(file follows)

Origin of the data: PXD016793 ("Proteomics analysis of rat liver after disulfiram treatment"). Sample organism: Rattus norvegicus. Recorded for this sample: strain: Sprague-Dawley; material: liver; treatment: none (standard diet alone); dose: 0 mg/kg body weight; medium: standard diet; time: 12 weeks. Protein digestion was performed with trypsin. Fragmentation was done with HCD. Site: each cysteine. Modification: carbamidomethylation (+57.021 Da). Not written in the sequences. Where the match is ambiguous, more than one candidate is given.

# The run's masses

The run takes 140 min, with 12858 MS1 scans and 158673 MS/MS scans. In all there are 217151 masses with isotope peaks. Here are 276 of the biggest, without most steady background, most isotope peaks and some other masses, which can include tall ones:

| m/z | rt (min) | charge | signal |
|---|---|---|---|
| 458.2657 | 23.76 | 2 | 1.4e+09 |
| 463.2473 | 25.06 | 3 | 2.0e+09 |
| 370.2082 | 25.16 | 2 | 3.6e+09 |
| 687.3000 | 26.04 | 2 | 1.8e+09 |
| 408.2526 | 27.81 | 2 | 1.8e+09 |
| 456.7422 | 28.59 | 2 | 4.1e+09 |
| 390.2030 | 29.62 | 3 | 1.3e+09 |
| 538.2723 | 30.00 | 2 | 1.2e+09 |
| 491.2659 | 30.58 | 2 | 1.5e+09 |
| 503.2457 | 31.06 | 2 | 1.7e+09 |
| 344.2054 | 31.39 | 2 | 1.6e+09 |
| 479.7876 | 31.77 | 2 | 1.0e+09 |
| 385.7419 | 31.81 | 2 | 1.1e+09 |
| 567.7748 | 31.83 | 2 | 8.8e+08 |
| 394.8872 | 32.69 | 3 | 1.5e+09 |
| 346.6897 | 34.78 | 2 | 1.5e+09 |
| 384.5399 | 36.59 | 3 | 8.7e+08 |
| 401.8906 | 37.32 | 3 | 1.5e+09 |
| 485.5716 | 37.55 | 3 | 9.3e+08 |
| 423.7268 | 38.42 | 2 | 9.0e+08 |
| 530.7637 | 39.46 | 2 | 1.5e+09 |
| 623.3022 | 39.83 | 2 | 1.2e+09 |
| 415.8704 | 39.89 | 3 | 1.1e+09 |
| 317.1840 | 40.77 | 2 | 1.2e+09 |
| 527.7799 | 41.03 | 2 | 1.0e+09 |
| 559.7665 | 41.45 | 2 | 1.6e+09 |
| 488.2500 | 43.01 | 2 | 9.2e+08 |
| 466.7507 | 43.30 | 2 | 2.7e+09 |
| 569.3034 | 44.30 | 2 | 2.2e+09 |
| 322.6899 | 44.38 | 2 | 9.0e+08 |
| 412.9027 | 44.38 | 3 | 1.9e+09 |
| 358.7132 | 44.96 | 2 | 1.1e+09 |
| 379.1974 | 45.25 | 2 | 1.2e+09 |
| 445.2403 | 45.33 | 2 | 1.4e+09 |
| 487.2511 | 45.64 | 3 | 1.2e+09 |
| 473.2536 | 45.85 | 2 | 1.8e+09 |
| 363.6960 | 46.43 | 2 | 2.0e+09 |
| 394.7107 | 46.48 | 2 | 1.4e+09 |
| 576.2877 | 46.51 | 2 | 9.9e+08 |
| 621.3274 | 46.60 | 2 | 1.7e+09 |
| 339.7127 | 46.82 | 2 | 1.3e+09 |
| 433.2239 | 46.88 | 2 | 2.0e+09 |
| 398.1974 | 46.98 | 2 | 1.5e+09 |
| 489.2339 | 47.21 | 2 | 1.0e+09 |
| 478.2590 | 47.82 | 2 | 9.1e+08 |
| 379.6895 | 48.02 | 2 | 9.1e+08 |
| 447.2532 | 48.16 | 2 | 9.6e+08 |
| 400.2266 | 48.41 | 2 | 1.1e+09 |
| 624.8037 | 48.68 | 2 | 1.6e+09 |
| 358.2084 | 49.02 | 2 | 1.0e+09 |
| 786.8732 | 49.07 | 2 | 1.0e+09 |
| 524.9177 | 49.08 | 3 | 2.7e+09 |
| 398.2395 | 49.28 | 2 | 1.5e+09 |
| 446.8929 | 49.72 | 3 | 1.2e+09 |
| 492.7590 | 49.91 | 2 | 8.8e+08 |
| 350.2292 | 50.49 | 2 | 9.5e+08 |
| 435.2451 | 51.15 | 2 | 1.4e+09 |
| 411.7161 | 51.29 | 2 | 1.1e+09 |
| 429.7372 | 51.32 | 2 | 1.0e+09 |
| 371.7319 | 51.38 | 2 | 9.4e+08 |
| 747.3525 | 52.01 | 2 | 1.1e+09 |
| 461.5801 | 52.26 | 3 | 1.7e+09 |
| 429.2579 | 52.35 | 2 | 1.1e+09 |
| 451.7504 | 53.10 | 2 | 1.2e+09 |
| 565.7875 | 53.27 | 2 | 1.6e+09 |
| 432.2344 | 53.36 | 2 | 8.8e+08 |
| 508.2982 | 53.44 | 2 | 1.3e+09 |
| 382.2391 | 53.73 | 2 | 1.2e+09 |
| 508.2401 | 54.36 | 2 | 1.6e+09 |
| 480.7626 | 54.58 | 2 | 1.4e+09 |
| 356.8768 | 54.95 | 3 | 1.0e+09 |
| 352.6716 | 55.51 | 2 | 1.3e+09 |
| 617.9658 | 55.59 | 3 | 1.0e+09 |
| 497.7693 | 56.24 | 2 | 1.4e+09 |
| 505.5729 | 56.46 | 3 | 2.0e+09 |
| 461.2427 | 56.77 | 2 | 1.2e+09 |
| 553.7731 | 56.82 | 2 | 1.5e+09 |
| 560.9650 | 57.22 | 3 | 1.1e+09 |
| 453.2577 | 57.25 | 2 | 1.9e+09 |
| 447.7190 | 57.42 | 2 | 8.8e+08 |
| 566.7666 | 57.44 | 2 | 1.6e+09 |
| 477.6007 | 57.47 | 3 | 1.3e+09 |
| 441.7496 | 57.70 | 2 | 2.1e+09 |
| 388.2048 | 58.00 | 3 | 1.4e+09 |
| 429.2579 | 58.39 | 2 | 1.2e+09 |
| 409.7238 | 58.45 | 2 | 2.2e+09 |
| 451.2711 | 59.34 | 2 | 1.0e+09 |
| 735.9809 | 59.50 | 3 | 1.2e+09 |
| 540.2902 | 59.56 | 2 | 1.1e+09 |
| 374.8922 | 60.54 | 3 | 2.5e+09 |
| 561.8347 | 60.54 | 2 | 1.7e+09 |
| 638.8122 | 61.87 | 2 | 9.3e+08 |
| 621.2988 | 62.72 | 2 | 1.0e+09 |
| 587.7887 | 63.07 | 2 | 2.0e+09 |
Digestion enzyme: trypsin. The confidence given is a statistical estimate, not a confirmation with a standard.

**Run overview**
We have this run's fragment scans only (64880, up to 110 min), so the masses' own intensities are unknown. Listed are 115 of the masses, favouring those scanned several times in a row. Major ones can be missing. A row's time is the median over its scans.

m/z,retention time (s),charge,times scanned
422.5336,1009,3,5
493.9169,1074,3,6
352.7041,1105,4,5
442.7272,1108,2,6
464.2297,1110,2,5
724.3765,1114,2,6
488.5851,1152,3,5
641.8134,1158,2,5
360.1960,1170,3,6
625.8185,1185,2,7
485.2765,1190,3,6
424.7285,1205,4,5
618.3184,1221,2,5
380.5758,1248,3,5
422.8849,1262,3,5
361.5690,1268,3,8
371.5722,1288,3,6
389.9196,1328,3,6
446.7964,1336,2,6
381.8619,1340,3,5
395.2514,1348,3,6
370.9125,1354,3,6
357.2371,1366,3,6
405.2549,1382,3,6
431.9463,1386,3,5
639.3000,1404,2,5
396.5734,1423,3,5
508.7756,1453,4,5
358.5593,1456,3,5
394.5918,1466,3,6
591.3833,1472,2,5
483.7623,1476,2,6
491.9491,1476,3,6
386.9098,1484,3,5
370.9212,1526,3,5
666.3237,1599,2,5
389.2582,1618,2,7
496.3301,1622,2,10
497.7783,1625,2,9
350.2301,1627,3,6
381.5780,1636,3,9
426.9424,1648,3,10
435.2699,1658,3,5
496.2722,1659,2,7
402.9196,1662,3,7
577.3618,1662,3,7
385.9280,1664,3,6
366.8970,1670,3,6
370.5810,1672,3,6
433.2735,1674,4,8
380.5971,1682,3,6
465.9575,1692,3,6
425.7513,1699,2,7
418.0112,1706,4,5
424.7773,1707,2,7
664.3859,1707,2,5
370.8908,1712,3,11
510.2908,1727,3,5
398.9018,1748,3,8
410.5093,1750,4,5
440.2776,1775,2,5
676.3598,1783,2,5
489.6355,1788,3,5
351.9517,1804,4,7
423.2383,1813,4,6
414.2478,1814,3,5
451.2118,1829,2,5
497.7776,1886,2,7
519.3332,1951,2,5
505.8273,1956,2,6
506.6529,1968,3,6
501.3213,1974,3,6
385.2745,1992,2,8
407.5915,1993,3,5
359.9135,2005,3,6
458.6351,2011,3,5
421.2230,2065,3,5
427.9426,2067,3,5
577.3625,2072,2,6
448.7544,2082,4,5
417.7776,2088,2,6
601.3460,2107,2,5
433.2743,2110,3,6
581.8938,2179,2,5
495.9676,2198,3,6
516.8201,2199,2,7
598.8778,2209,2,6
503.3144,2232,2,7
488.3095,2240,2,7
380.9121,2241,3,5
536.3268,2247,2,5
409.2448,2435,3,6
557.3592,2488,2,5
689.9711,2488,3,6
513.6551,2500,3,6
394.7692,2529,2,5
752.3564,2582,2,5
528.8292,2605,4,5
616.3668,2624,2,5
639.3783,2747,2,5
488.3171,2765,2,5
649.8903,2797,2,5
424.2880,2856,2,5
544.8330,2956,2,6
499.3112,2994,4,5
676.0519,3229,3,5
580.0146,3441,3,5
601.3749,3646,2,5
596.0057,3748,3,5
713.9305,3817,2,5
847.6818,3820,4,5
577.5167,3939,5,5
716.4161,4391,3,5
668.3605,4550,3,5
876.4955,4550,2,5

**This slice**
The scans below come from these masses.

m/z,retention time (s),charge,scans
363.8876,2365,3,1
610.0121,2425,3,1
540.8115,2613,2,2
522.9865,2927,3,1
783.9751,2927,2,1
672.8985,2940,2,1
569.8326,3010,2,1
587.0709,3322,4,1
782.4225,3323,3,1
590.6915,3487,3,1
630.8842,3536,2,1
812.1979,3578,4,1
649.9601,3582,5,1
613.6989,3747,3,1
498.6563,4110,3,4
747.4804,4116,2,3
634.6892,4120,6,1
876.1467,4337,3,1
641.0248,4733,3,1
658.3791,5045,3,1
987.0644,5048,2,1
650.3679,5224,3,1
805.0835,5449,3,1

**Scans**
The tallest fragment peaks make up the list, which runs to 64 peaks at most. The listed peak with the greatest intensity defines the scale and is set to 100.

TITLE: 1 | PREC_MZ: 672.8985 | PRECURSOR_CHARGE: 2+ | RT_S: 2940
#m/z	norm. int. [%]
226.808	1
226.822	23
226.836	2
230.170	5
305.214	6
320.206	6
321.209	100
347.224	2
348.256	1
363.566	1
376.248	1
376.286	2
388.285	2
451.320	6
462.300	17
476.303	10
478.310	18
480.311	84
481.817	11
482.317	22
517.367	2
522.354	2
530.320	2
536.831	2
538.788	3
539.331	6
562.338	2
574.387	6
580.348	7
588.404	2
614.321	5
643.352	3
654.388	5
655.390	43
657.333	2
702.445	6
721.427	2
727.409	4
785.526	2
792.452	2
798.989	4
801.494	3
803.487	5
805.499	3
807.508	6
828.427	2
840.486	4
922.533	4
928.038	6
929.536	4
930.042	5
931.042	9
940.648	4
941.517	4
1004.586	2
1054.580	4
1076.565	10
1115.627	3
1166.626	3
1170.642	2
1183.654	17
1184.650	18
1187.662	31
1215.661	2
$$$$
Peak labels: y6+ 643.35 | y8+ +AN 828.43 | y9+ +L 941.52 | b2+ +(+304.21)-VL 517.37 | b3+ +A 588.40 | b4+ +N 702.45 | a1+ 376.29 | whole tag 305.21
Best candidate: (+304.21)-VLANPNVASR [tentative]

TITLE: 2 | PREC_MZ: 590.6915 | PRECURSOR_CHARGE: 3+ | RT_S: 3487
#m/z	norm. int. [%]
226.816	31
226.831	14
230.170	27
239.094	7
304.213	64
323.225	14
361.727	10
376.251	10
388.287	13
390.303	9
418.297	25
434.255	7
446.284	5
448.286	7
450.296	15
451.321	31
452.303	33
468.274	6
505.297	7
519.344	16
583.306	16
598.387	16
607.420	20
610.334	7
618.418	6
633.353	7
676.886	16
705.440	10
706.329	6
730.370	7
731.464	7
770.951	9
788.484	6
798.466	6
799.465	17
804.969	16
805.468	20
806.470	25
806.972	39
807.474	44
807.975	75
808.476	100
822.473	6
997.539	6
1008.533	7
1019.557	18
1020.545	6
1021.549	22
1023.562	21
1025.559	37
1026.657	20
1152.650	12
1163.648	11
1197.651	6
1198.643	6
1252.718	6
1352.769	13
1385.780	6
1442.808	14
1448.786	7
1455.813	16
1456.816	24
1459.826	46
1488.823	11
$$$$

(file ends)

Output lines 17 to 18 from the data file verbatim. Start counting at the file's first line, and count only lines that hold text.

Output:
| 479.7876 | 31.77 | 2 | 1.0e+09 |
| 385.7419 | 31.81 | 2 | 1.1e+09 |